Most of the estimated 11 million Uyghur in China live in the far western region of Xinjiang. Another 1.5 million Uyghur live outside of China. They are a Turkic people who trace their Muslim heritage back to the 10th century. They speak Uyghur, a Turkic language that is written using a modified Arabic script.
Though Uyghurs consider themselves Sunni Muslims, their religious observance varies widely. Prior to government pressure against the practice, women in the more conservative southern region (in and around Kashgar, a Silk Road trade center) were more likely to wear head coverings. This was less common elsewhere. The Uyghur have distinctive cuisine, clothing, and handcrafts and are well known for the muqam, a unique style of folk music employing oral epics. Education used to be available in both Uyghur and Mandarin, but education in the Uyghur language has now been stopped.
After Chairman Mao set up the People’s Republic in 1949, the area became the Xinjiang Uyghur Autonomous Region. The Uyghur are mostly concentrated in the southwest Tarim Basin region. The millions of Han people who have settled in the region now outnumber the Uyghur.
There are several small competing Uyghur groups seeking independence. In recent decades Islamist insurgents have carried out violent attacks that have contributed to increased oppression of the Uyghur by the authorities.
Up to two million Uyghur are held in “re-education” detention camps. Mosques and mosque schools have been shut down in an effort to stifle radicalism, terrorism, and Islam-inspired insurgencies. There are widespread arbitrary arrests and invasive surveillance.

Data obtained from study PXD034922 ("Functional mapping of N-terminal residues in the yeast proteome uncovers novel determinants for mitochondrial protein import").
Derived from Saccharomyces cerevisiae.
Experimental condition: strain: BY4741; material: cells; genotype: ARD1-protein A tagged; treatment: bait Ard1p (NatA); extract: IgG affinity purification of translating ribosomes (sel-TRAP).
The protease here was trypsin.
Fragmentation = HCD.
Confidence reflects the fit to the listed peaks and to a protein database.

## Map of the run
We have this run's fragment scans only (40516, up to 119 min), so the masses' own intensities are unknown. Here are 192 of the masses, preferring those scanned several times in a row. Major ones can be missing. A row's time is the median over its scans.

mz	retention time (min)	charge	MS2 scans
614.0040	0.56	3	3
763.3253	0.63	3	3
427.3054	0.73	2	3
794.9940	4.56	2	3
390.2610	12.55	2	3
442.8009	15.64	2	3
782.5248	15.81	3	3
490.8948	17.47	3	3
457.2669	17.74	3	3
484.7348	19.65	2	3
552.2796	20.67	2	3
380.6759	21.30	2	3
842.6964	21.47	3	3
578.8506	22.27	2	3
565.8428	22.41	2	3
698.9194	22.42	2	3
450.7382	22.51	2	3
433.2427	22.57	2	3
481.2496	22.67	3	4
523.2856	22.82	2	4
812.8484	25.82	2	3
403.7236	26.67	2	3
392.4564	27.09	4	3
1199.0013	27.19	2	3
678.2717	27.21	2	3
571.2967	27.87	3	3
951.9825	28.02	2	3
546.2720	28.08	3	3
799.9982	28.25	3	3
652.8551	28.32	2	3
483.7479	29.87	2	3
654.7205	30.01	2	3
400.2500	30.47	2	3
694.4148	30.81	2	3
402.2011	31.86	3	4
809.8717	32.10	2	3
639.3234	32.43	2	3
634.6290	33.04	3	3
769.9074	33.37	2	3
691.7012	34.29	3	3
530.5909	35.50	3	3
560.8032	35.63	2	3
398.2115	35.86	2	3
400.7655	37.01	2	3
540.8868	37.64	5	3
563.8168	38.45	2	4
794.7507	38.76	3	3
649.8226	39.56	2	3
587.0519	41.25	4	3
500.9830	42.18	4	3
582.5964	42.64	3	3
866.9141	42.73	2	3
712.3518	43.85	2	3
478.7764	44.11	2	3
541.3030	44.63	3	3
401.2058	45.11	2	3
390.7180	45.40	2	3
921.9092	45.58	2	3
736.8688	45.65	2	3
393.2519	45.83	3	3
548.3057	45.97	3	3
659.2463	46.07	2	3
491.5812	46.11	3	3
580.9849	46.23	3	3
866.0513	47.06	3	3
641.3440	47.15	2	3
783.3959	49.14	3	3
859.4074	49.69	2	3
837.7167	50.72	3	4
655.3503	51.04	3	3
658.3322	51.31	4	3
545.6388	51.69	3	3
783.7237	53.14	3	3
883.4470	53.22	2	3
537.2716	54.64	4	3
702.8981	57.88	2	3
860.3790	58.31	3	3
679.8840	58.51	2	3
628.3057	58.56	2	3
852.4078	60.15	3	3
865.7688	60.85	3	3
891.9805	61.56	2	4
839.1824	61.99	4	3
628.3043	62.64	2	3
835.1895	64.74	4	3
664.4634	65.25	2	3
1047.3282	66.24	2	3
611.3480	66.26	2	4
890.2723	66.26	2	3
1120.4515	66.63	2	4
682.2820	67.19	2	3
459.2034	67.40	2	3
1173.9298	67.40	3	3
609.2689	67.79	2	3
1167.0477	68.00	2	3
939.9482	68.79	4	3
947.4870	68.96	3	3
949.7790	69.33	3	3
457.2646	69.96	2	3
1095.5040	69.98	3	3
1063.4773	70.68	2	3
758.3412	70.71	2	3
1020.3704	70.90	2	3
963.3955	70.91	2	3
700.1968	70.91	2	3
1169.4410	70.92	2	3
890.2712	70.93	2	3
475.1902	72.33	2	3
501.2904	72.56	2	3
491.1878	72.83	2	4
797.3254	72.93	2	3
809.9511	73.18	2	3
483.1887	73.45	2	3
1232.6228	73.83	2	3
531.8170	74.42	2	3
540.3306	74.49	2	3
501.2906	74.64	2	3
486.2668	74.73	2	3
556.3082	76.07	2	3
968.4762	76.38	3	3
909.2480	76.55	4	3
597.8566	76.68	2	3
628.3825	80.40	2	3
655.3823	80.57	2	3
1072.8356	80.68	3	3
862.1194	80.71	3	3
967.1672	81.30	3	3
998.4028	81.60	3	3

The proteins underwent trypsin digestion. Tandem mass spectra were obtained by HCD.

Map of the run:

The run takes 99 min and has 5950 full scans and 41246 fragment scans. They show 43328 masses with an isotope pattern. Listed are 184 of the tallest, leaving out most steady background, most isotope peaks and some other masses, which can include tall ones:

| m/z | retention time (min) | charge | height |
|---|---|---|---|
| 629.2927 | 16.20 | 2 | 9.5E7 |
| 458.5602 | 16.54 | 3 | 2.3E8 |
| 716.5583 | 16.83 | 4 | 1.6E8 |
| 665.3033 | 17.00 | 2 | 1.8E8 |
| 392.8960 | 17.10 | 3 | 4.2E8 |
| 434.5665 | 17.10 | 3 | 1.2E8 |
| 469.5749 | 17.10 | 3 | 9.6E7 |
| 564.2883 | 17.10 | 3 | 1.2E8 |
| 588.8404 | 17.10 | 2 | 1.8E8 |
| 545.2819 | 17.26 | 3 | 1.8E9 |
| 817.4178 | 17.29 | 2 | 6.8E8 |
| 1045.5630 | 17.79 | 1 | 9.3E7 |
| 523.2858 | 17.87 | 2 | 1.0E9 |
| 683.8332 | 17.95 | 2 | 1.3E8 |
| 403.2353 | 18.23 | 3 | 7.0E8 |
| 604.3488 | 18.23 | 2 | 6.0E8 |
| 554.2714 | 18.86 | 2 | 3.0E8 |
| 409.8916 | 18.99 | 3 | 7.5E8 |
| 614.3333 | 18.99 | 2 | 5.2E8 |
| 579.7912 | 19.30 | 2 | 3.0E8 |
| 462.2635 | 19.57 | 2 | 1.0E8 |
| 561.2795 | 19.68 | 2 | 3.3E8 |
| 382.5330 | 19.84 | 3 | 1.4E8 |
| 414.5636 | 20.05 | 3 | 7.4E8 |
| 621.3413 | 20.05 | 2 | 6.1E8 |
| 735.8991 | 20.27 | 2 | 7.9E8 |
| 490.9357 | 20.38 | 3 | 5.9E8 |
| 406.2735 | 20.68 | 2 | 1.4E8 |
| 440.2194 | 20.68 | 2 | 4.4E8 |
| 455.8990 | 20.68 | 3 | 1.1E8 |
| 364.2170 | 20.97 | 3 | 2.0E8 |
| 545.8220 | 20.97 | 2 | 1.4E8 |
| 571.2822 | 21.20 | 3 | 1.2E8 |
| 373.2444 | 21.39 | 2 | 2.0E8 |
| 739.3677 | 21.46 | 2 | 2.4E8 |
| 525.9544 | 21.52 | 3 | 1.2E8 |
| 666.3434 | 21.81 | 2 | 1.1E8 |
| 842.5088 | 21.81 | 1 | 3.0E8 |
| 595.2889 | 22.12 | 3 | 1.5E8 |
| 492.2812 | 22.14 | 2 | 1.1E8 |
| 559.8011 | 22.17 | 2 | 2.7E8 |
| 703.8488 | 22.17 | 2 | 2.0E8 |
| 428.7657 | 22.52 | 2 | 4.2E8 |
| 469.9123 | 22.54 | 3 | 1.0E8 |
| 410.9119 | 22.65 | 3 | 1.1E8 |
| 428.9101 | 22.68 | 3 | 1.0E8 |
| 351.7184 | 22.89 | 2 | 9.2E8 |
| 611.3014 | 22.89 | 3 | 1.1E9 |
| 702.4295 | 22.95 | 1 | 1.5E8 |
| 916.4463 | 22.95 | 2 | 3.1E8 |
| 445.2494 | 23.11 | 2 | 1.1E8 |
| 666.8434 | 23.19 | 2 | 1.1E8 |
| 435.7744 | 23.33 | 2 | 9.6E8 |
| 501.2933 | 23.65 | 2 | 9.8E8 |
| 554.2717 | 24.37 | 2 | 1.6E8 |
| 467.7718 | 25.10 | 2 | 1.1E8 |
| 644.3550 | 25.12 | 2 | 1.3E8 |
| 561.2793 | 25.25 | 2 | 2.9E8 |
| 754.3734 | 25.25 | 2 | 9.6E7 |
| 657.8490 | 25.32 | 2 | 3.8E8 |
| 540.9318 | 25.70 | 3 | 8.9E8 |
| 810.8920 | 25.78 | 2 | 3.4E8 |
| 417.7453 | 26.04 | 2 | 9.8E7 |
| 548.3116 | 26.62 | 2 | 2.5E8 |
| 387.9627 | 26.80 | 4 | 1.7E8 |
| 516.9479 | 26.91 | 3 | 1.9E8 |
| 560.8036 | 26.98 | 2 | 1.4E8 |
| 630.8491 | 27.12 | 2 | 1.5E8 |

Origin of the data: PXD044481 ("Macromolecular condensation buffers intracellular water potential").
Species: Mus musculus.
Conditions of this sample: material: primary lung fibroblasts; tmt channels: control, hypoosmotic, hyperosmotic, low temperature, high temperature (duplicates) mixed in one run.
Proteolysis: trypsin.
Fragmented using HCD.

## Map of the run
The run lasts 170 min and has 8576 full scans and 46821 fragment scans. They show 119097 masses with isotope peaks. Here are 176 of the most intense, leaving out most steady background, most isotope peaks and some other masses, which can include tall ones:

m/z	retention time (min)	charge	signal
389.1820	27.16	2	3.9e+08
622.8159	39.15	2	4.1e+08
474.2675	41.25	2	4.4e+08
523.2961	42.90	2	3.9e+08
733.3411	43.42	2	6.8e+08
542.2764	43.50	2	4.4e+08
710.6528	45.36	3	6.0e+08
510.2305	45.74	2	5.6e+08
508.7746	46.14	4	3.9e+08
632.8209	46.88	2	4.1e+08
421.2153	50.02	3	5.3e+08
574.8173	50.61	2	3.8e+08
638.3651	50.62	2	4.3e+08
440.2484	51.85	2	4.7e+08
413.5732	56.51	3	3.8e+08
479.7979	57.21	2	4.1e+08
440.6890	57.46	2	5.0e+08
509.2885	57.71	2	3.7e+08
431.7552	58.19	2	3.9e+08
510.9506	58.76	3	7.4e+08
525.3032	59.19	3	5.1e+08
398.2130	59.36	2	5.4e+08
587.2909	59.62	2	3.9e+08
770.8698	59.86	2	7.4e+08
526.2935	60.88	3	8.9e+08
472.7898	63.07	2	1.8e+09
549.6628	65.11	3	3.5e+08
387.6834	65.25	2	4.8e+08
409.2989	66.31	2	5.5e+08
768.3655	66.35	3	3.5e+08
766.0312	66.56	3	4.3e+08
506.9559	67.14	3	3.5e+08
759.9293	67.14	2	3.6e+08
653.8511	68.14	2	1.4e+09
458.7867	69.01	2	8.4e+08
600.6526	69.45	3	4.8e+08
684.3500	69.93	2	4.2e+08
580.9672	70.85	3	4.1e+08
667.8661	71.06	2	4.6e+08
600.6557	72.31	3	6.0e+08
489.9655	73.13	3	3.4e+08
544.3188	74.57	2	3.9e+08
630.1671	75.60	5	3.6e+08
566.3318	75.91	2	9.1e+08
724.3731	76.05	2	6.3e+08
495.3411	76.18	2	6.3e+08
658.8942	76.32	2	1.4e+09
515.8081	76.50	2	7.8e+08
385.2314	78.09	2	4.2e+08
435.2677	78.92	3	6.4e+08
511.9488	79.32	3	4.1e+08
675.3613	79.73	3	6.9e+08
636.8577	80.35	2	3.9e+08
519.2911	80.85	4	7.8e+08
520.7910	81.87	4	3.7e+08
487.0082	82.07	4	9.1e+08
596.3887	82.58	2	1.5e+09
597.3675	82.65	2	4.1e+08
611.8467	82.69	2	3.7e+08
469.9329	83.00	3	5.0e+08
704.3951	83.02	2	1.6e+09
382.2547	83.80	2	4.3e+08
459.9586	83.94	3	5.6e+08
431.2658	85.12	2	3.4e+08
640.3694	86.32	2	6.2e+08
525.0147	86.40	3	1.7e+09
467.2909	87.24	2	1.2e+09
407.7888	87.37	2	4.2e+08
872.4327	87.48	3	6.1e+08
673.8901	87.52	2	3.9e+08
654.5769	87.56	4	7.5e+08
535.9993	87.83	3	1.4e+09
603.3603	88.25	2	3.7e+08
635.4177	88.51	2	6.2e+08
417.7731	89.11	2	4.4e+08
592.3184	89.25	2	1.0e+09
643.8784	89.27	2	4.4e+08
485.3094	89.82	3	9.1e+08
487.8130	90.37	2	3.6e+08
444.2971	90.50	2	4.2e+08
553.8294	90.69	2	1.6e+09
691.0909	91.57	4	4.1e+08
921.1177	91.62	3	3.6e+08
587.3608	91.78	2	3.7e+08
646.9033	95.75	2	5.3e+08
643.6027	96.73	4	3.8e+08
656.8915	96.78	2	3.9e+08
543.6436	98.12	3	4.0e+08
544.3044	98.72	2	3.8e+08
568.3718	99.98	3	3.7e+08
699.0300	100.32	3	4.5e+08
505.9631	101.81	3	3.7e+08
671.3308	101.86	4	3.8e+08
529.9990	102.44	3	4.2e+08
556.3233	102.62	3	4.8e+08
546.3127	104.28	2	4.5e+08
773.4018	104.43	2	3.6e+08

Life is getting harder at all levels for the Uyghurs in China. Their freedoms are being curtailed and their rights taken away. They are stereotyped as terrorists. China is even working with neighboring Central Asian governments to suppress Uyghurs in those countries. The people are living in fear, and since the international community appears to be ignoring their plight, there is a growing sense of despair.
There may only be about two thousand Uyghur believers in all of China. The political climate in Xinjiang makes it difficult for anyone to meet in large groups, but there are some Uyghur house fellowships across the region. Some Han believers are actively reaching out to Uyghurs, taking up the task following the recent expulsion of most expatriate workers. Despite the pressures, most Uyghur believers appear to be holding firm.
Uyghur Muslims have traditionally been open to talking about religion – more so than the Hui, for example – yet under the current crackdown, people are shying away from religious discussions. Family opposition to converts is less and less of a concern compared to government opposition to all religions.
A Uyghur translation of the New Testament has recently been completed and is available online. The Jesus Film and a few other Christian books have been translated as well. Some believers have been reaching out through the internet and social media.